In another thread HERE, I told you guys I had bought myself something for my birthday. I later reviled it was a plasma cutter. It is a Miller Spectrum 375, and I bought it from member Chris M. He shipped it out a couple days ago, and it arrived around 3 o'clock today. Yesterday, I built a cart for it, since a manual Chris sent me had the dimensions in it. Here it is sitting on its new cart!
The plasma cutter is happy in its new home! You can see how small it is compared to my welders.
The first thing I am going to cut out, are circles for my Power King Dump Tractor Project. Since I can not clamp something to the plate for a guide when cutting circles, I decided to make a guide. The first thing I made, was the pivot point. The first thing I did, was cut the end of a nail off.
Then, I used a piece of 3/4 round bar, and drilled a hole in the end, and then one in the side that would intersect with the other hole. In the hole on the end, I put the nail.
With the nail in place, I plug welded the hole in the side to hold the nail in.
Since I did not want the blob on the side, I ground it down.
The last thing I did to the handle, was cut out a notch and weld a nut over the notch.
Now, on to the part that holds the torch! I tried to find something that would fit over the cup nicely, but could not find anything at Home Depot, or another hardware store. So, I decided to go home and see what I could find there. It turns out, that a big lug nut works almost perfect! There is still some movement, but not a lot. Now that I knew what I would be using to keep the torch in place the rest went pretty easily. I welded a 1/4" rod to the lug nut, that would connect it to the handle. Since the plasma cutter's torch does not have a drag tip, I needed something to keep it at a set height. In order to do this, I welded two pieces of angle iron t other nut and drilled a hole in each. Through the hole went a screw with a nut on each side of the angle iron to keep it in place. I did not want to use hex bolts, as I thought the heads would hang up easier then he curved screw head. Also, I put the height screws so the inside, so that if I am working close to the edge on a sheet of metal, they will not fall off the edge.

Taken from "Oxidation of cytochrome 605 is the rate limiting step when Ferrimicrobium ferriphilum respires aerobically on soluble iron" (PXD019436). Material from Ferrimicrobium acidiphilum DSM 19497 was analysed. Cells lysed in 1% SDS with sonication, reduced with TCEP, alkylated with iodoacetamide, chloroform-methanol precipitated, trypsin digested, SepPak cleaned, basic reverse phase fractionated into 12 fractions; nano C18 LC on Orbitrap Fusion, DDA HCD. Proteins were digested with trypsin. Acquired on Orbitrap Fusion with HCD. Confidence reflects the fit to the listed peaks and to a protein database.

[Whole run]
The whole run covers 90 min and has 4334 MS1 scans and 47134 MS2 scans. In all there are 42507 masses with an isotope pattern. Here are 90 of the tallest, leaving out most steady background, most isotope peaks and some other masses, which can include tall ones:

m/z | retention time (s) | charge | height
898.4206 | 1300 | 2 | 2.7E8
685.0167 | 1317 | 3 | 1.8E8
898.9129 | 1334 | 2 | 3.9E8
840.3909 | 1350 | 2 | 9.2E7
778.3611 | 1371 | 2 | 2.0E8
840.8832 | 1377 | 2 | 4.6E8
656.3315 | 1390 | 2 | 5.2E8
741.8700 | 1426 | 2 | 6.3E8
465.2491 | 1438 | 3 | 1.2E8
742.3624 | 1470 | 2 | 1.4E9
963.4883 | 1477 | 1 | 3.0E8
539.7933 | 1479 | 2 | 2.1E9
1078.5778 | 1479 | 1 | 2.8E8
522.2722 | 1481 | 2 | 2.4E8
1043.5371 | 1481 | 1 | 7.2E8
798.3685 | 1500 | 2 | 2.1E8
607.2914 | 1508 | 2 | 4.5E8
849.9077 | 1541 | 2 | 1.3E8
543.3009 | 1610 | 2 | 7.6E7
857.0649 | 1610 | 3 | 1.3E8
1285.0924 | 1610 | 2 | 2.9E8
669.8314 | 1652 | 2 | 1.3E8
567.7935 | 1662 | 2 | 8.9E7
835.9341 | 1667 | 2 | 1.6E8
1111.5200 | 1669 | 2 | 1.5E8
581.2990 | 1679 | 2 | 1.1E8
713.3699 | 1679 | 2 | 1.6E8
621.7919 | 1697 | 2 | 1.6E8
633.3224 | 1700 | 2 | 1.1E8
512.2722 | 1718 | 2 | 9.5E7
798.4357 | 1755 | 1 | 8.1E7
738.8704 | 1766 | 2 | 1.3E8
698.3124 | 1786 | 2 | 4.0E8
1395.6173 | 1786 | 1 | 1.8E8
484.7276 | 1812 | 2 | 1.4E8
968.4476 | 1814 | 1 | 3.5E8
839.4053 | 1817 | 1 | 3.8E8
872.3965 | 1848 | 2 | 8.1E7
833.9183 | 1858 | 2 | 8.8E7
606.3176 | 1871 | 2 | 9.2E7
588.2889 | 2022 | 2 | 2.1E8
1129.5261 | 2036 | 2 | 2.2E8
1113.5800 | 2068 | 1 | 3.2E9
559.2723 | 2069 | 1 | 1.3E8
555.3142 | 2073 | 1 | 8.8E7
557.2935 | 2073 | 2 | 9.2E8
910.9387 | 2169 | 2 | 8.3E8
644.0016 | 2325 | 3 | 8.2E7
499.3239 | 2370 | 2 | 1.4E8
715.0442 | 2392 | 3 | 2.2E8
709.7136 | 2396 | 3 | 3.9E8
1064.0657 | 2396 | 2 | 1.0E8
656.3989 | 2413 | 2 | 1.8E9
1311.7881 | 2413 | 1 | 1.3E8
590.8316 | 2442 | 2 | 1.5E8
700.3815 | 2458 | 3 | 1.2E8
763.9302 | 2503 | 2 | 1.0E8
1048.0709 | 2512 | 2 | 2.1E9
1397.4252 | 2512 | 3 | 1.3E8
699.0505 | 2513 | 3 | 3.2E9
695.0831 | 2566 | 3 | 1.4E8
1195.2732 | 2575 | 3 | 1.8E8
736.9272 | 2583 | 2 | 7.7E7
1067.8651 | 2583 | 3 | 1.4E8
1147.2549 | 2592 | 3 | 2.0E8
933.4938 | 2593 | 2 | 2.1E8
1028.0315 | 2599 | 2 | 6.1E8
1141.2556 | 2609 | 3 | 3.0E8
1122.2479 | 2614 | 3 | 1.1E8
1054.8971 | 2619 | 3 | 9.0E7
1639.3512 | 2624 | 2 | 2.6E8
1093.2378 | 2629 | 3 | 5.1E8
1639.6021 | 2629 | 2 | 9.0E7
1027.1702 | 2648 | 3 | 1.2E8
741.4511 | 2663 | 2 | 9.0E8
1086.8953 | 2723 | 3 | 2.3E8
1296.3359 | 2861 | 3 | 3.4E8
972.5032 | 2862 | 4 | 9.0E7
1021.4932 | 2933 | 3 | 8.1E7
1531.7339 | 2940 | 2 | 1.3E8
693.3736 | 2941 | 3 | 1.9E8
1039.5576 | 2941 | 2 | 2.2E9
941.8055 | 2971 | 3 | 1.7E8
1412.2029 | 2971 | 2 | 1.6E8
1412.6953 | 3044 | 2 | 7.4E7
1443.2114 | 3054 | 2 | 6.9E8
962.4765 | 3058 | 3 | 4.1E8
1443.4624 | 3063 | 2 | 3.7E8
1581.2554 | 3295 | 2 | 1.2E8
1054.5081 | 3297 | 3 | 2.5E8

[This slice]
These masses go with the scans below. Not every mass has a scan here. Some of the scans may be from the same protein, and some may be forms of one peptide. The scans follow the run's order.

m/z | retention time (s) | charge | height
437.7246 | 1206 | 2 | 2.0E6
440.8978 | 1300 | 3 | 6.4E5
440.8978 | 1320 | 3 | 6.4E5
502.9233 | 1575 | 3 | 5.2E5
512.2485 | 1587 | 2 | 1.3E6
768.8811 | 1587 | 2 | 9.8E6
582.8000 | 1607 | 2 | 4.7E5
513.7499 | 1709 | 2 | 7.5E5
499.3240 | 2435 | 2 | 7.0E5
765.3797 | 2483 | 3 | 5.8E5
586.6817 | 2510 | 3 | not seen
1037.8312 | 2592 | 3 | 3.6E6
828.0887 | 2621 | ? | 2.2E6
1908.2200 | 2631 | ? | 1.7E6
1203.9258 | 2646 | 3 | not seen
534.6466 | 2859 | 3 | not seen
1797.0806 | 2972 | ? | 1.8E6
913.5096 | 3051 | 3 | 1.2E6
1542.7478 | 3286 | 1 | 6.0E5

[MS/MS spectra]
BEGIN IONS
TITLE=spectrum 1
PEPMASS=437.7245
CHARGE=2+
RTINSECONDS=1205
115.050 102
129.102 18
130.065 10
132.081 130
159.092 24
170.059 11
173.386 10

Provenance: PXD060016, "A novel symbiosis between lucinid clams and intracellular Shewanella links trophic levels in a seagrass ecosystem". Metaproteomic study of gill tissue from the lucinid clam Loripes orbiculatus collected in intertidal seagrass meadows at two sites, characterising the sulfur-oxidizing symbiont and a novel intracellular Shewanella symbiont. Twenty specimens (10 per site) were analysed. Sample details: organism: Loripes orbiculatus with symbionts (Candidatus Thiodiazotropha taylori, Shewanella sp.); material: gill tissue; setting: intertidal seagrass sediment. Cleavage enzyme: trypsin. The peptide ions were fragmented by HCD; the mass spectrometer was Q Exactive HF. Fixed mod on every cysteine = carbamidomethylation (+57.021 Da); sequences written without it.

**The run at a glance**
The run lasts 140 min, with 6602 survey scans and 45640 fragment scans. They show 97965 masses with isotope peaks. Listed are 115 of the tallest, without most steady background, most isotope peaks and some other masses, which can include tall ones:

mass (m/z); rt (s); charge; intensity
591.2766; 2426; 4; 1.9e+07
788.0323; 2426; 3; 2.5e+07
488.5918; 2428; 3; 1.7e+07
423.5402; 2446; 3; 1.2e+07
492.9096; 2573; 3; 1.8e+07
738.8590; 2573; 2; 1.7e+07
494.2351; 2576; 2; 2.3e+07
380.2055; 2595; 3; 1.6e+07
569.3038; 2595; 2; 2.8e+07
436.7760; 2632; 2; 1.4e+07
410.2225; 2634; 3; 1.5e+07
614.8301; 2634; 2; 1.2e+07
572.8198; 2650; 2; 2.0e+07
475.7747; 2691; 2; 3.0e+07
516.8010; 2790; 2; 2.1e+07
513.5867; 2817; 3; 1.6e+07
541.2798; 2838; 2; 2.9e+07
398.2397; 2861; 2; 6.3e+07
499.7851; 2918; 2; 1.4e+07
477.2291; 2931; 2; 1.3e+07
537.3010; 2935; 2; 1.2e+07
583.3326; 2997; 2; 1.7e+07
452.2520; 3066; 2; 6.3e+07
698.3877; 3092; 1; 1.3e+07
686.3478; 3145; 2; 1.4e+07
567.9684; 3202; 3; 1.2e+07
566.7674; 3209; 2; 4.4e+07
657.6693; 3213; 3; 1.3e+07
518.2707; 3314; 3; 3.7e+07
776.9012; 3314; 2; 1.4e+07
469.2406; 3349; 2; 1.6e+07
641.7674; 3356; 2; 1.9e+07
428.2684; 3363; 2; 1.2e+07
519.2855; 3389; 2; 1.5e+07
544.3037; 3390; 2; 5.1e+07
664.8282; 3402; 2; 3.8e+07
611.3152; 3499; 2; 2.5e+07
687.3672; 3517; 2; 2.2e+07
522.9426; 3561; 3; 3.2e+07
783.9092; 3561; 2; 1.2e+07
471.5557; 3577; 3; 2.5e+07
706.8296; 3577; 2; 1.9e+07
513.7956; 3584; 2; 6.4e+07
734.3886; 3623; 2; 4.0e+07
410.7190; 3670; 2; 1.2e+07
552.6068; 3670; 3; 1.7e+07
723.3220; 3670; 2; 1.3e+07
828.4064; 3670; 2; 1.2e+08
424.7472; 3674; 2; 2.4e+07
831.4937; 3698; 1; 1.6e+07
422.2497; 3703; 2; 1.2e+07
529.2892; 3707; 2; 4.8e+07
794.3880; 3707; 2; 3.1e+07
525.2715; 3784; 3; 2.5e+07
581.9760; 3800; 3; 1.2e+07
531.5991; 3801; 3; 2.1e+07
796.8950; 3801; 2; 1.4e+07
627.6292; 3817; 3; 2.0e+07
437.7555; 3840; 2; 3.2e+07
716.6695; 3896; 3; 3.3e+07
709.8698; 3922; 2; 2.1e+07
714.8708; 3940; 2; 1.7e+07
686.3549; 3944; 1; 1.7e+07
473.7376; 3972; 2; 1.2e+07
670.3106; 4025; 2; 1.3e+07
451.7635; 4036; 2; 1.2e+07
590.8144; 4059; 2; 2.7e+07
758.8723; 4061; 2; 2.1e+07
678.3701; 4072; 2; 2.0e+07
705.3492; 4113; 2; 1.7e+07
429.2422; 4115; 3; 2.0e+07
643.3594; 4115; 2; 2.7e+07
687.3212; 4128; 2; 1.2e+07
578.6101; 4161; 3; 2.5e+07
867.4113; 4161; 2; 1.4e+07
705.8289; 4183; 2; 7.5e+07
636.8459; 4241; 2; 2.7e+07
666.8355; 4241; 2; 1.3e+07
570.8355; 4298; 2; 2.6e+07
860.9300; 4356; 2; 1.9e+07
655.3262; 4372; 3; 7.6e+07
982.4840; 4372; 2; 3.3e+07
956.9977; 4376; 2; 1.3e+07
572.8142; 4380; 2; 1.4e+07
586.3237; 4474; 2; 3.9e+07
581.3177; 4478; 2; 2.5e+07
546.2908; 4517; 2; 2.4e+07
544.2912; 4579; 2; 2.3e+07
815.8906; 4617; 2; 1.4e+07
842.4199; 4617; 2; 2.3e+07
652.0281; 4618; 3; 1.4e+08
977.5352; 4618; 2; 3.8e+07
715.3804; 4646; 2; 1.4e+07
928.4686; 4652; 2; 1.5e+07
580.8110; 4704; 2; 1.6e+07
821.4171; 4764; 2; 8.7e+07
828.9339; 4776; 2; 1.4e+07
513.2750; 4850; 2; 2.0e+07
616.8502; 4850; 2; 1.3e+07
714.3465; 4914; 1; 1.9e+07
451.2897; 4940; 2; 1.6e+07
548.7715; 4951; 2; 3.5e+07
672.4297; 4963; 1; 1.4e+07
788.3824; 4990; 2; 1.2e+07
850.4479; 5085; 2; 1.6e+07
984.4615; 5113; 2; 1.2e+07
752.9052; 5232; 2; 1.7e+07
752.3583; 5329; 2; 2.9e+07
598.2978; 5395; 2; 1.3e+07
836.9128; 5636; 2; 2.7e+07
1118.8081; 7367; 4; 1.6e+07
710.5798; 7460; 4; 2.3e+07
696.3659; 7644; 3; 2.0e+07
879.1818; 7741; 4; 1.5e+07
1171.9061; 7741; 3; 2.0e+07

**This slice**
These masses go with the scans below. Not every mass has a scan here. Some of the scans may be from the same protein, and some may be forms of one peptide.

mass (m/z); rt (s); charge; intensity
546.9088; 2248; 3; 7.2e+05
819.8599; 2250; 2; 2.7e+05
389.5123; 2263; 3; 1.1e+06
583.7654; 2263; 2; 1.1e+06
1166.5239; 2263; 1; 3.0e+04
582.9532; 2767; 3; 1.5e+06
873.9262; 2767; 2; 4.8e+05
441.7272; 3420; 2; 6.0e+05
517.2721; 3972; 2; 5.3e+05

Here is the entire unit.
I tried it out on a couple pieces of sheet metal, and it worked great! The slight movement of the torch in the lug nut caused on circle to not line up, but it was only off about a 1/16 of an inch.
To buy a new circle guide, it cost about $130 online, which is WAY more then I want to pay for something I can make! All I had to buy for the guide was the 1/4" rod, and the cost a whopping $2.50! Factor in the electricity used for the welder and plasma cutter, the gas to run the compressor, and the other odds and ends, this cost me about 3 bucks to make!